Olivier Joins Burundi U23 National Team

Concordia senior Ngaba Olivier will play for the Burundi U23 National Team in the Council for East and Central Africa Football Associations U23s Senior Challenge Cup.
Concordia senior Ngaba Olivier will play for the Burundi U23 National Team in the Council for East and Central Africa Football Associations U23s Senior Challenge Cup.

Article reprinted courtesy of Fargo Forum and reporter Eric Peterson.

MOORHEAD — Former Concordia College head men's soccer coach Ben Schneweis said Nigaba Olivier is a "cool combination of things."

The Cobbers defender is a dedicated student, talented athlete and father who works a morning job before his classes and soccer practice during the school year.

"He's a special young man who has done incredible things," said Schneweis, who recruited the 2017 West Fargo High School graduate and coached Olivier in his first three seasons at Concordia.

Known by his teammates as "Oli," Olivier is adding another notable accomplishment to the list. He's been selected to play for the Burundi national under-23 men's soccer team and traveled to Africa this week to start training with the team.

"I'm really excited because I never really thought I was going to be able to play at a high, high level," Olivier said. "I feel there is an opportunity to showcase myself. … It's always an honor to play for your country. What I'm hoping for is to play well and get to play for the senior team."

The 5-foot-11 Olivier is set to play in the Council for East and Central Africa Football Associations (CECAFA) U-23s Senior Challenge Cup, which starts July 3 in Bahir Dar, Ethiopia.

"I was surprised because I didn't know it was a thing that could be possible," Schneweis said. "For us, it's a pleasant surprise because, one, what a cool opportunity for (Oli). … He doesn't get there without how hard he's pushed himself over the last few years."

The 22-year-old Olivier said his father and grandparents were born in Burundi, while he was born in neighboring Tanzania. He said the family moved to the United States when he was around 7 years old. Olivier said he's eligible to play for the Burundi U-23 team based on his family history.

Soccer has helped him thrive since he arrived in the United States.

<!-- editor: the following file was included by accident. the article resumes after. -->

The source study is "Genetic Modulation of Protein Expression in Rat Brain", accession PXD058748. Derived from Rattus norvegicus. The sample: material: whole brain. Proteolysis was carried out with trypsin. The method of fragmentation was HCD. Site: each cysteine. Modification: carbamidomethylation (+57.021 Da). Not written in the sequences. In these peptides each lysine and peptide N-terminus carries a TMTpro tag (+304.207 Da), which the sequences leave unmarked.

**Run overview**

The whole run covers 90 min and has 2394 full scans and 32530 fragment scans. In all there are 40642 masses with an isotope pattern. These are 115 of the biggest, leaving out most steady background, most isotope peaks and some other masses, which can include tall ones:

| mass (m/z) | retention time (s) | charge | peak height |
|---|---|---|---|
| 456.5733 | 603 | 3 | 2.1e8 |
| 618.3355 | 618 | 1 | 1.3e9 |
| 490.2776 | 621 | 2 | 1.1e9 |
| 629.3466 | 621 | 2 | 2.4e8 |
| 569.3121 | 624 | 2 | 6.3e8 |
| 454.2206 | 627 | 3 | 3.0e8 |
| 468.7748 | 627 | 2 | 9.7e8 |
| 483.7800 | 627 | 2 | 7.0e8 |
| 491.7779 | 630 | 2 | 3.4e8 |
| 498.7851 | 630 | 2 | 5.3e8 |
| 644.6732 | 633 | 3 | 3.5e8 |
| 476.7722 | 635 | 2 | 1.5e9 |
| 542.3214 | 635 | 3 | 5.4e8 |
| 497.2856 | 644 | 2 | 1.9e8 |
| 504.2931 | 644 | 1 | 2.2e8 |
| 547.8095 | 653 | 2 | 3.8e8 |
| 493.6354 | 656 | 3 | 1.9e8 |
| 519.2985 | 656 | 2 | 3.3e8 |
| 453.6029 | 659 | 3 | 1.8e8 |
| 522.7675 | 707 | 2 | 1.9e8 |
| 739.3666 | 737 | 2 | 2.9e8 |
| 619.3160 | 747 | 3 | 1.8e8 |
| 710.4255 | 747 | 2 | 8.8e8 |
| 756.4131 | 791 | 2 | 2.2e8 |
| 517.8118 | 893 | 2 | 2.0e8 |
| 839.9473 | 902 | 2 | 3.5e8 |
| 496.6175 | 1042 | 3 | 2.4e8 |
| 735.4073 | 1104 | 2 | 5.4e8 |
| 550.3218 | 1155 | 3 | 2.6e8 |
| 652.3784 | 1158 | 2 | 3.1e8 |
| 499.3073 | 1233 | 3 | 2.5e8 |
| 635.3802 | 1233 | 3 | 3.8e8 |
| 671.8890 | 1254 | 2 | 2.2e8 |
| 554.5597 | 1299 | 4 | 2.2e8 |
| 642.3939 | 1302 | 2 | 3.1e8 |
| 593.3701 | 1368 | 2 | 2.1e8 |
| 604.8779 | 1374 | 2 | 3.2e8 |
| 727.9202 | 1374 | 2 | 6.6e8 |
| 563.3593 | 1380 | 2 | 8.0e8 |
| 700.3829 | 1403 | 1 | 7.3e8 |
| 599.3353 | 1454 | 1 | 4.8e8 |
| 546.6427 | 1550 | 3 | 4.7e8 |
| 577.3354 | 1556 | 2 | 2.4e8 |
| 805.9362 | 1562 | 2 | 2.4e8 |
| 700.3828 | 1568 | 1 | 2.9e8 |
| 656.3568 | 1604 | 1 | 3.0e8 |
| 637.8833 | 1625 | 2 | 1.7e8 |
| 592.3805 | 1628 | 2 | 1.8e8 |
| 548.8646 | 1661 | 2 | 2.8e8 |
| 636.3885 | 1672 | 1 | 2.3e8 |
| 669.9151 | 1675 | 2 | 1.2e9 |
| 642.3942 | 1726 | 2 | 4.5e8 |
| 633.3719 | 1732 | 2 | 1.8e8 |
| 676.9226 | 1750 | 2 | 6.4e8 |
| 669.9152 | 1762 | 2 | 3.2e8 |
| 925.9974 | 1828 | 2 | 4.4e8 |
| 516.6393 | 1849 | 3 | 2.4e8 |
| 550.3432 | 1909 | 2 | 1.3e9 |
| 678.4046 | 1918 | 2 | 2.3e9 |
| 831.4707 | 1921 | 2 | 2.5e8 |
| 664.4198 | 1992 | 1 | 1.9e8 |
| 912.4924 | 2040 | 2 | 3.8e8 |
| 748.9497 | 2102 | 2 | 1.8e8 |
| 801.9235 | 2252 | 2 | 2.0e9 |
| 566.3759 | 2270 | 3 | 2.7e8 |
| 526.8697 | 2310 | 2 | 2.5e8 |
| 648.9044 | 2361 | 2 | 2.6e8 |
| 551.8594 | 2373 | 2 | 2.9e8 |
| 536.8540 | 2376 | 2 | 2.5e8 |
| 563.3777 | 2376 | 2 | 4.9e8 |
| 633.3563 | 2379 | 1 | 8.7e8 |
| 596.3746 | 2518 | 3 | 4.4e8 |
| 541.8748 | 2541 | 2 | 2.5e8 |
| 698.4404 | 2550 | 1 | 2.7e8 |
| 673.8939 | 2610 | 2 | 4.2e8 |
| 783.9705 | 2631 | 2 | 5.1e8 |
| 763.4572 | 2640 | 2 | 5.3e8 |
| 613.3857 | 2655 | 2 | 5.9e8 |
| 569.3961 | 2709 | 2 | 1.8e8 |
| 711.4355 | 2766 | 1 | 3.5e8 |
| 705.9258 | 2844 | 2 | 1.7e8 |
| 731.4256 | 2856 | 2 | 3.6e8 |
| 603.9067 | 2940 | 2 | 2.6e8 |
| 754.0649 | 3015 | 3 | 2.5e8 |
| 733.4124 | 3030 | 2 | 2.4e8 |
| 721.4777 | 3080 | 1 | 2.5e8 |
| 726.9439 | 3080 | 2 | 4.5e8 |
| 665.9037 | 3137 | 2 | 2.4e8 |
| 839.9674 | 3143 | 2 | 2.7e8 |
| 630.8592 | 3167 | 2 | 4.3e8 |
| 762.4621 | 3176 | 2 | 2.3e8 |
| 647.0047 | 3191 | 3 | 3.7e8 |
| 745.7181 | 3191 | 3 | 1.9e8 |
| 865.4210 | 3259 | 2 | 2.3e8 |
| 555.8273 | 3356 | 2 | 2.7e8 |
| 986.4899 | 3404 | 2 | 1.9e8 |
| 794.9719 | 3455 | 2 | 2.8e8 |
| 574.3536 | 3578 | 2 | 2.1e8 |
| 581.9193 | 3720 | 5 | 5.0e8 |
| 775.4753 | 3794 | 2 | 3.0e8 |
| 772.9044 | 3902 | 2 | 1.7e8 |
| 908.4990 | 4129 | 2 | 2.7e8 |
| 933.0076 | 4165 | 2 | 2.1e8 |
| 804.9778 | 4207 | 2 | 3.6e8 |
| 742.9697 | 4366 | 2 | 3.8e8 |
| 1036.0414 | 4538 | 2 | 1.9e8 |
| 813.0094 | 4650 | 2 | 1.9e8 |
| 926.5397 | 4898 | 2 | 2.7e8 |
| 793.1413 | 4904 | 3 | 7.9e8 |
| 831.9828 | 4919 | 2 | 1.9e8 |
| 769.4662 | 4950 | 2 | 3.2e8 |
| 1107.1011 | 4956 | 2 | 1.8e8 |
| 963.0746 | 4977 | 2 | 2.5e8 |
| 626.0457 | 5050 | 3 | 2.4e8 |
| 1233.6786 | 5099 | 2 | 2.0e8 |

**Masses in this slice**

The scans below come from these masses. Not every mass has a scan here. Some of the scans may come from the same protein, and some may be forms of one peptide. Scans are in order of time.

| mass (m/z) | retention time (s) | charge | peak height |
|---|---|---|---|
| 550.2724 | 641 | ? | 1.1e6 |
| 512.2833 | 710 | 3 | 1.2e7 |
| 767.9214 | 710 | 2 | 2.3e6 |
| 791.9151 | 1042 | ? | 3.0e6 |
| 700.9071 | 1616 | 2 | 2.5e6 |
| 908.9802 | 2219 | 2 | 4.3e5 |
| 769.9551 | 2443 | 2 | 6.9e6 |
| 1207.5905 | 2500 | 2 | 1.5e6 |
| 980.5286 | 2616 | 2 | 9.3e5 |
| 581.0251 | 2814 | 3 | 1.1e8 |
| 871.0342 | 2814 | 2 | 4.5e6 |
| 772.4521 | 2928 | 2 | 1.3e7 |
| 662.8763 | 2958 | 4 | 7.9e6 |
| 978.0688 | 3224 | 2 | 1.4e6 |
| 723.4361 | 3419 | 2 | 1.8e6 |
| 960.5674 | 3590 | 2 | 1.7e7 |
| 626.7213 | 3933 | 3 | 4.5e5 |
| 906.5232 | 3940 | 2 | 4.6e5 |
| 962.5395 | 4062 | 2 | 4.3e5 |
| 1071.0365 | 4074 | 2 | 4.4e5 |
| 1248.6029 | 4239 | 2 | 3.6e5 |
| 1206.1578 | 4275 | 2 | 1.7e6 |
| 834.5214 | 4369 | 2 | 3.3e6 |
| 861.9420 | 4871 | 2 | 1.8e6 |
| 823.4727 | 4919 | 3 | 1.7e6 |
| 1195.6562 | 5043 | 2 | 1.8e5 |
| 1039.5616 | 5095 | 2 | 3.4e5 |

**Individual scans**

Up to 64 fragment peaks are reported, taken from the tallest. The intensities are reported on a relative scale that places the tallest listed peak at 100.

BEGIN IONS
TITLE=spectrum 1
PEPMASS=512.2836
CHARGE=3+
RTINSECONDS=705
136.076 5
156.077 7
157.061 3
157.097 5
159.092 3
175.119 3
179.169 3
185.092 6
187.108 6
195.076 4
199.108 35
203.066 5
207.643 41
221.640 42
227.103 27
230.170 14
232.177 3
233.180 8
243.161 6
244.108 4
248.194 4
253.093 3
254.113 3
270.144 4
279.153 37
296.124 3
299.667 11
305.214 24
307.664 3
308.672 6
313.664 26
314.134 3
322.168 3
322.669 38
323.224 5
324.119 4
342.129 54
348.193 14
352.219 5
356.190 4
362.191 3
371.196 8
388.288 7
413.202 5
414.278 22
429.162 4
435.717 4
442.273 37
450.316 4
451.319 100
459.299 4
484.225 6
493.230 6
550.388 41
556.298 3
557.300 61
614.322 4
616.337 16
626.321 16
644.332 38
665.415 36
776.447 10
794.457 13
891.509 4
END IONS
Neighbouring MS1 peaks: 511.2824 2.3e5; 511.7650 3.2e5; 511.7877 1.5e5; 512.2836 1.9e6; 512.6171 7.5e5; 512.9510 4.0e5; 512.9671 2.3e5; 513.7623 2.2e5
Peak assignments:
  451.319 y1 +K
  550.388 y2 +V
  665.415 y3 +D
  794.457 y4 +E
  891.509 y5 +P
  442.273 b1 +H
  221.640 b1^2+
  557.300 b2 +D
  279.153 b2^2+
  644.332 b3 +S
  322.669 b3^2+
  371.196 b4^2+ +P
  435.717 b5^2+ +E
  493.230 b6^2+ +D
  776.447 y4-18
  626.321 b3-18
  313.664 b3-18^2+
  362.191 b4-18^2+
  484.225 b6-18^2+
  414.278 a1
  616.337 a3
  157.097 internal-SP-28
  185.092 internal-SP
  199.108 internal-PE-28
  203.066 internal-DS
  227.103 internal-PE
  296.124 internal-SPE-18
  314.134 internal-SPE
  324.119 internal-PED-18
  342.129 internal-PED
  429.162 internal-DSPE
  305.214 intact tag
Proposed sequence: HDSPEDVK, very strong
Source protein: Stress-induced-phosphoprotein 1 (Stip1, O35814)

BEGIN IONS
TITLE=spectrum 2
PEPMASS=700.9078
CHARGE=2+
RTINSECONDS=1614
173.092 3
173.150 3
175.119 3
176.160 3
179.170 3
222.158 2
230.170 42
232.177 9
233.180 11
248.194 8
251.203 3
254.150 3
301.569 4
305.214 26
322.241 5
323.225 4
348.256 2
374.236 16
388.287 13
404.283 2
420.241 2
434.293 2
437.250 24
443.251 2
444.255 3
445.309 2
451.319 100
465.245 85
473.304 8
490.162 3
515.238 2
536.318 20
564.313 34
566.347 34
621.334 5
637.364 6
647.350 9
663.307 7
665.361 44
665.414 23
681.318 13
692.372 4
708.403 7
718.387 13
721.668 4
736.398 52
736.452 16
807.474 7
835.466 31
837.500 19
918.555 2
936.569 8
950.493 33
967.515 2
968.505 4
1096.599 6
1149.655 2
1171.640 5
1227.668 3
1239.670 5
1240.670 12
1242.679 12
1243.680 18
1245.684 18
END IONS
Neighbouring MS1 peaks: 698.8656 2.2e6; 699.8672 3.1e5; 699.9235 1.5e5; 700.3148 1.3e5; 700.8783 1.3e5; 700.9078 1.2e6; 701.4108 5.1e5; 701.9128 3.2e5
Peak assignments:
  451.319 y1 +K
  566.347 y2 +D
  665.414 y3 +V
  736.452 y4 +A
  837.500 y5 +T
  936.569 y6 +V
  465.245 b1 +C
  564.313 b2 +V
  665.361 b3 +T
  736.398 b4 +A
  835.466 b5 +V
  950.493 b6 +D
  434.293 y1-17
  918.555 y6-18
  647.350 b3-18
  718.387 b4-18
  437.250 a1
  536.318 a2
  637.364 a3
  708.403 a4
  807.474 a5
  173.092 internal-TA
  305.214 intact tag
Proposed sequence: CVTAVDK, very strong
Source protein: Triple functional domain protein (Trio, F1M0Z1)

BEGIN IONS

"It helped me learn how to speak English," Olivier said. "It helped my life become easier."

Olivier started for the West Fargo varsity team during his junior and senior seasons with the Packers. He was a team captain his senior season.

He's also developed into a lockdown defender in his time with the Cobbers. Schneweis said Olivier is the best 1-versus-1 defender he's coached.

"Impeccable timing with his tackles," said Schneweis, who recently resigned as Cobbers head coach, but is set to remain in the Concordia athletic department as an associate athletic director and director of compliance. "I generally teach players not to tackle. I've never got on him for tackling because he doesn't miss. … He's really smart, he's really athletic, he's really fast."

Olivier, who is studying computer science at Concordia, recently became a father. He has a 10-month-old daughter, Kiyara, with his girlfriend Tanya Hamandishe.

"It makes you start thinking about the future more," Olivier said of becoming a father. "It opens up your eyes about how you approach certain decisions."

His daughter is also a motivator for his experience on the Burundi U-23 team.

"I want to show her that I can be anything in life," Olivier said.

The Cobbers men's soccer season was moved from the fall to the spring due to the coronavirus pandemic. Concordia played a handful of games this past spring.

During the season, Olivier would usually work his job from 5 a.m. until around 10:30 a.m. before classes. He was usually done with practice around 7 p.m.

"He's taking care of whatever he needs to do in ways that are kind of beyond his years," Schneweis said.

Olivier hopes his experience with the Burundi U-23 team leads to more future opportunities, including a chance to play pro soccer.

"Whatever this experience is for him, he's earned it in so many different ways," Schneweis said. "It couldn't have happened to a more hard-working, genuine kid."